β Coefficient 2.565

S.E. 1.797

Education

Wald

Sig.

2.036

0.154

5.405

0.067*

Exp(β) 12.996

College

-1.740

1.006

2.992

0.084*

0.176

Graduate School

0.306

0.720

0.180

0.671

1.358

0.306

0.858

Income Middle

-0.409

0.834

0.241

0.623

0.664

High

-0.391

0.763

0.263

0.608

0.676

Age

-0.042

0.028

2.203

0.138

0.959

KNOWENT

0.236

0.622

0.144

0.704

1.266

OPPORT

-0.158

0.652

0.059

0.809

0.854

SUSKILL

-1.008

0.986

1.046

0.306

0.365

FEARFAIL

-0.142

0.794

0.032

0.858

0.868

Cox & Snell R2= 0.182 Nagelkerke R2= 0.243 Note: See Appendix for variable definitions. For the statistical analysis Education was re-coded into three categories: some education up to high school (reference category); up to college education; and graduate education. For Income, the reference category is lower income (low).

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We also estimated a logistic regression by gender to uncover significant differences between Puerto Rican entrepreneurs and the general population within the survey (research question #2). The dependent variable was business ownership (yes=1) and demographic predictor variables for age, education, and income are included. For women, we found that entrepreneurs were significantly different with regards to income, where women from the highest income group were 1.80 times more likely to be entrepreneurs than women from the poorest income group (p = 0.024, Nagelkerke R2 = 0.079). Similarly, wealth made a difference for men, as richer households were 1.82 more likely to be entrepreneurs than poor households (p = 0.043). Clearly, access to wealth facilitates new venture creation and persistence. In an environment where there is evidence of bias against business financing for the native-born, wealth may serve as a reservoir for capital formation and springboard for new venture development where indigenous financial institutions are reluctant to do so (Ruiz-Vargas, 2000). For men, age was also significant with each additional year increasing the likelihood of becoming an entrepreneur by 3.1% (p = 0.034, Nagelkerke R2 = 0.067), perhaps a function of accumulated business experience that assists in the new venture launch where educational attainment is lower than for women.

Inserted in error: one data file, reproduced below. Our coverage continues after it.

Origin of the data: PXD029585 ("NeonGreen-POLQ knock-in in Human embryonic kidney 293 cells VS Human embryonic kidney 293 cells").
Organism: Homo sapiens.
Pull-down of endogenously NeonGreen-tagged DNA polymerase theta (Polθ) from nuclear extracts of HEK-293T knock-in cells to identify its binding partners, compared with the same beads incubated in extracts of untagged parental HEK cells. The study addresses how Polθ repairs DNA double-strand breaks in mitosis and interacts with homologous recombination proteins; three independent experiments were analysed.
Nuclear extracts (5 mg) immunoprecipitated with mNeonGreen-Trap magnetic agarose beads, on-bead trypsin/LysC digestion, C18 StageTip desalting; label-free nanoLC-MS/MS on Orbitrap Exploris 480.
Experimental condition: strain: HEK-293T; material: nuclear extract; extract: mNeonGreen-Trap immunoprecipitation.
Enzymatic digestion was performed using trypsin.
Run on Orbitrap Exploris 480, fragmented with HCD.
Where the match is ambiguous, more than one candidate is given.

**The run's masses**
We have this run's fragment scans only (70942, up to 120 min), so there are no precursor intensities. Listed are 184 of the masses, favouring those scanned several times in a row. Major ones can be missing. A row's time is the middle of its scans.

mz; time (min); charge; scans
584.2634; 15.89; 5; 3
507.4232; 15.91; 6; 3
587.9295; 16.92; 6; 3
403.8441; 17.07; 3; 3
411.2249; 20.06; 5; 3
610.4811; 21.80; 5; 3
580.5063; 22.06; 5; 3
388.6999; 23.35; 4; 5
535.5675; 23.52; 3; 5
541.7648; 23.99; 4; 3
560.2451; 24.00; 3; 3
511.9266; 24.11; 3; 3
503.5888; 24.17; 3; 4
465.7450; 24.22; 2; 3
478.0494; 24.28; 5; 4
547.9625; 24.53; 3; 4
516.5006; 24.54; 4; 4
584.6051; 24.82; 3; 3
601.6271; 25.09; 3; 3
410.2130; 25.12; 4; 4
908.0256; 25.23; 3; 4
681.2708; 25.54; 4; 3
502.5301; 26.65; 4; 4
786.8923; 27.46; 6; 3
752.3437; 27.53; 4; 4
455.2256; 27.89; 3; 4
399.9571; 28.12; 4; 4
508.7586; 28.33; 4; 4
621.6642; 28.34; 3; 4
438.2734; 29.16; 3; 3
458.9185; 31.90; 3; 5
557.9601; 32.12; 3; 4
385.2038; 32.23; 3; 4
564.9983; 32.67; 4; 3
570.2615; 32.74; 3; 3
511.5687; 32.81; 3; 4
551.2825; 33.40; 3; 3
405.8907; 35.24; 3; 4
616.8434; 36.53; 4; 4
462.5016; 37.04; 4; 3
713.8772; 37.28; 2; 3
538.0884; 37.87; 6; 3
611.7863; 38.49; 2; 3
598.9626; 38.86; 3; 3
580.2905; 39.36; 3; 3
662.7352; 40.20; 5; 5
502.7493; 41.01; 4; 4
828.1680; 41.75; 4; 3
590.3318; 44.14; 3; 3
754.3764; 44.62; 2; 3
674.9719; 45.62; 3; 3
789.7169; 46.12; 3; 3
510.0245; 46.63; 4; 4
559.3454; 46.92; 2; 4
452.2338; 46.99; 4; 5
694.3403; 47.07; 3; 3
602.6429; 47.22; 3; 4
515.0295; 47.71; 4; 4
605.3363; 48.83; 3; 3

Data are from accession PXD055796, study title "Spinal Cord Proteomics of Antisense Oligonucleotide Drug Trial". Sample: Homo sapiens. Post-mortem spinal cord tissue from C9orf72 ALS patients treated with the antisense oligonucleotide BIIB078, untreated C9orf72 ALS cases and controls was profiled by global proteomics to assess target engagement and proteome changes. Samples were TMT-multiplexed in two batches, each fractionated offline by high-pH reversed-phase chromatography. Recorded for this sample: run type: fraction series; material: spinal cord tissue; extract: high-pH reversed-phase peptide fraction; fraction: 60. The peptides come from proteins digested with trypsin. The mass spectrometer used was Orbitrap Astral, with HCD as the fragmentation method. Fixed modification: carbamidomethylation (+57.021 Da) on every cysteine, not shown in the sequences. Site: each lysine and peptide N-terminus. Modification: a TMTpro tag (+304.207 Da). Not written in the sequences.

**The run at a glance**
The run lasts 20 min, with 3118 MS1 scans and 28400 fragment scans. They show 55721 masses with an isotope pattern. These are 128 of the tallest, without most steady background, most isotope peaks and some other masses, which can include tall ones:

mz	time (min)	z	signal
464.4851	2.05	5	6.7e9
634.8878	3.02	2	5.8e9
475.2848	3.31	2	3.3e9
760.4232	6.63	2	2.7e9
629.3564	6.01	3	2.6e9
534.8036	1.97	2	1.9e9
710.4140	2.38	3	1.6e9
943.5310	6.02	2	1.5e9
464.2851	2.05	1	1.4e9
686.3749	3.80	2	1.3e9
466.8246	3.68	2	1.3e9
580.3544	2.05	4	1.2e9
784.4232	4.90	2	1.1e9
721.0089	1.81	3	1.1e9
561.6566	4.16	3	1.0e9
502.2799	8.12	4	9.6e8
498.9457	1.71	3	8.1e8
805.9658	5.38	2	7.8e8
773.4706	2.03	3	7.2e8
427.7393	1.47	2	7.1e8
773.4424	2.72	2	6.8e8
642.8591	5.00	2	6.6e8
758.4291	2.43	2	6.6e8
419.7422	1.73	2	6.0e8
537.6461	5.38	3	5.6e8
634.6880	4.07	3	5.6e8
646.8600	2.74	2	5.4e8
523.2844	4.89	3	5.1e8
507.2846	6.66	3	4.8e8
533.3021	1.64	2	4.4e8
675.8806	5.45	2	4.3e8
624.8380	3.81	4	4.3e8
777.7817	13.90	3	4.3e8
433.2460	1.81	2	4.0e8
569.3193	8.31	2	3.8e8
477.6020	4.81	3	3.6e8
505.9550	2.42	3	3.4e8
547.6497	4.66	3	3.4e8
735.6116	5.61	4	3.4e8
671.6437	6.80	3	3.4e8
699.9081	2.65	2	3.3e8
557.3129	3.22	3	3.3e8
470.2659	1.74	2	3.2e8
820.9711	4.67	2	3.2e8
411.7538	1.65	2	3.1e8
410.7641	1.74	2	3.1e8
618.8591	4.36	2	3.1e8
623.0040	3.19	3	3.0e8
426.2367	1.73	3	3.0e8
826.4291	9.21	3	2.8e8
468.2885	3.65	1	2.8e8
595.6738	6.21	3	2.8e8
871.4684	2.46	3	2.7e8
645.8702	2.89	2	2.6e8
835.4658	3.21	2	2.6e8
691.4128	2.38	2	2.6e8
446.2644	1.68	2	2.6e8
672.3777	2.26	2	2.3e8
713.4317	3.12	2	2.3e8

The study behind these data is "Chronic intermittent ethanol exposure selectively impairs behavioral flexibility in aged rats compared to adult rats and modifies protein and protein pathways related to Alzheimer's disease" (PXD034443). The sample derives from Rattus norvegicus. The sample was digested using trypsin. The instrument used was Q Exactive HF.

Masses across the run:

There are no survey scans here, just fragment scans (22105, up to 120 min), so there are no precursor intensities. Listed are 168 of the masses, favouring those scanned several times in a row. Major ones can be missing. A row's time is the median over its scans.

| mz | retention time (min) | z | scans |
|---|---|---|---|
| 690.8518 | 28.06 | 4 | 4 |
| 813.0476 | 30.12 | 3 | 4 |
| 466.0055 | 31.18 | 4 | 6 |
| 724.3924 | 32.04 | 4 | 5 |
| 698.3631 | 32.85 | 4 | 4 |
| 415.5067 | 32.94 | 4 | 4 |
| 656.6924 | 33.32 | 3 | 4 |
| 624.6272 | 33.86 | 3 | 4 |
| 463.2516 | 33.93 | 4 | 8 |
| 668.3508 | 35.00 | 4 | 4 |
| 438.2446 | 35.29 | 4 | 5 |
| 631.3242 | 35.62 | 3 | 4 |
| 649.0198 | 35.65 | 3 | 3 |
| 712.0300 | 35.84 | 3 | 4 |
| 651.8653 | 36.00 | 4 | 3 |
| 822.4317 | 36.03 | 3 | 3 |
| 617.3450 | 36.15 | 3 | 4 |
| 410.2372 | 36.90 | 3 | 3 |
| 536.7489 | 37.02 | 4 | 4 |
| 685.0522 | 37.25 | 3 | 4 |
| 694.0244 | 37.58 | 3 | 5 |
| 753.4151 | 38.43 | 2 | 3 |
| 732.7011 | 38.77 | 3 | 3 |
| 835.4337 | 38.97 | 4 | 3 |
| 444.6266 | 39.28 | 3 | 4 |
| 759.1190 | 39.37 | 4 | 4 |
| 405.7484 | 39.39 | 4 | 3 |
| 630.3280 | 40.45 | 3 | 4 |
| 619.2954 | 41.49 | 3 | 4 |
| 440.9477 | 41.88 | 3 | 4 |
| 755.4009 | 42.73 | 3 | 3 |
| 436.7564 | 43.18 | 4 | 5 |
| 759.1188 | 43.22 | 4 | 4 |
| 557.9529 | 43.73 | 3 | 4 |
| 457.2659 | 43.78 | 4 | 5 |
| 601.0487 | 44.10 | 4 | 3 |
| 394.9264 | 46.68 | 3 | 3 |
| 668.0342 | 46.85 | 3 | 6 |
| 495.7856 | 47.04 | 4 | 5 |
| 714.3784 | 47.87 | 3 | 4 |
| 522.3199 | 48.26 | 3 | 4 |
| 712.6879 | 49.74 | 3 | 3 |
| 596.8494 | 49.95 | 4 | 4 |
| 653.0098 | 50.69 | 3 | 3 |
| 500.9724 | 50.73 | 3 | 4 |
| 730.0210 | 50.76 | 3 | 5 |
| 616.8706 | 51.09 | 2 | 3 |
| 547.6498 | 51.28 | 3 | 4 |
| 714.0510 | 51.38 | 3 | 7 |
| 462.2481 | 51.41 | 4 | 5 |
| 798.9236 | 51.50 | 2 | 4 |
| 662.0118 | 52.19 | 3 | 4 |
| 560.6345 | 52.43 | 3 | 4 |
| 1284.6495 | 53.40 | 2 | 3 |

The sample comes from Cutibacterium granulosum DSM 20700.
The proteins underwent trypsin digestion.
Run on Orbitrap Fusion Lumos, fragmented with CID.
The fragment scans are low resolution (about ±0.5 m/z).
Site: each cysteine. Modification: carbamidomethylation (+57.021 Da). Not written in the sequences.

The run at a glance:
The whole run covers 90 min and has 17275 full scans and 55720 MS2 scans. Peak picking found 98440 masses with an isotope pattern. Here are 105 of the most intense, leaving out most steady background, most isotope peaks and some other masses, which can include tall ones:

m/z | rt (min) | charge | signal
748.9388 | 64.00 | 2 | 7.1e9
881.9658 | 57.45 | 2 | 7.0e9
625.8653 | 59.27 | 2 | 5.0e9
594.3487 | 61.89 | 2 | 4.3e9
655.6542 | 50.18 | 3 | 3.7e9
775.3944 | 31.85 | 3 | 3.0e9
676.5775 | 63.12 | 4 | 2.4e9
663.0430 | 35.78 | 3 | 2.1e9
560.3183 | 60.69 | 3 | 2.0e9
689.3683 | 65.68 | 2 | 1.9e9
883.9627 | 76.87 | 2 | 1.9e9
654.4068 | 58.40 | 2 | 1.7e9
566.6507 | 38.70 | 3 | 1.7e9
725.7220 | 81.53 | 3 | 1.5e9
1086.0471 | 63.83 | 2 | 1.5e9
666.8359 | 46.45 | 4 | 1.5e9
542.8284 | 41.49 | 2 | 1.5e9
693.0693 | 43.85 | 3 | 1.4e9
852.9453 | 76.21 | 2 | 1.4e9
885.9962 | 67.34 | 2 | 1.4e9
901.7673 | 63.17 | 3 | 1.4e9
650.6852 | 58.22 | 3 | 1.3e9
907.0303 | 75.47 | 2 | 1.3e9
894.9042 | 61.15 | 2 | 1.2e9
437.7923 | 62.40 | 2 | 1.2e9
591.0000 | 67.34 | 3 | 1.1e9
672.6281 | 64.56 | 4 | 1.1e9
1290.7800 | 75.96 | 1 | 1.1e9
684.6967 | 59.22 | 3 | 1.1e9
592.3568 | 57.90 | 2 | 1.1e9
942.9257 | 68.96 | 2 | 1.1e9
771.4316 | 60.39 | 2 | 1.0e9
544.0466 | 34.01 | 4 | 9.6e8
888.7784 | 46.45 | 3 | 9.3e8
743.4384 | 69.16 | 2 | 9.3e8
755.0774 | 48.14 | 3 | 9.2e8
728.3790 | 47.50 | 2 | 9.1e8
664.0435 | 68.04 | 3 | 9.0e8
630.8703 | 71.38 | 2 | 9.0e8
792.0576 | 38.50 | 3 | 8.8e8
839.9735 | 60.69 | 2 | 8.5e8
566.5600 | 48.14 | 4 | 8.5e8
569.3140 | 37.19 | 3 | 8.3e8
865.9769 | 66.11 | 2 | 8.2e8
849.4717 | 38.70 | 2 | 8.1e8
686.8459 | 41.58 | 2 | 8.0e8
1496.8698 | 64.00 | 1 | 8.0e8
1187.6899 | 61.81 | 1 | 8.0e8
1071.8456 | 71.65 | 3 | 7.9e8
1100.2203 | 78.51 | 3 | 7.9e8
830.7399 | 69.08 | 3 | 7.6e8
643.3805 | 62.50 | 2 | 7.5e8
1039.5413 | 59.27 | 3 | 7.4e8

6. Conclusion This study outlines the characteristics and determinants of entrepreneurial Puerto Rican women and illustrates the distinctive characteristics and attributes of female business owners in Puerto Rico. The aim of the paper is to shed some additional light into this understudied area in the mainstream literature: women entrepreneurs and Puerto Rico. The results do not show a significant difference between genders in terms of ownership, international business, reason for pursuing a business, and motive for pursuing the business opportunity. In general, business owners in Puerto Rico are sole owners, have many competitors, and do not export a large proportion of their firm’s activity, although many do export. The primary reason for pursuing the business was opportunity-driven and the most important motive for pursuing that opportunity was obtaining greater independence. There is a clear overlap in business acumen among women and men within the Puerto Rican context. Nevertheless, women with a four-year college degree are much less likely to start a new business venture vis-à-vis high school educated Puerto Rican women, illustrating a U-shaped relationship between education and entrepreneurship. This is an important finding where scarce public resources may target those groups that are most likely to engage the entrepreneurial eco-system. These resources may include business training, business networking, and access to business financing. Given the limitations of the sample and some variable proxies, this study might be further extended in the future. A larger sample might provide a better profile of business owners in Puerto Rico, especially females. Moreover, more refined variables might support the mainstream entrepreneurship research arena that opportunity recognition, self perceptions, personal ambitions, and social networks indeed are fundamentals for pursuing businesses. Despite these limitations, the study does shed some initial light on the profile of female business owners in Puerto Rico and provides a basis of comparison with males.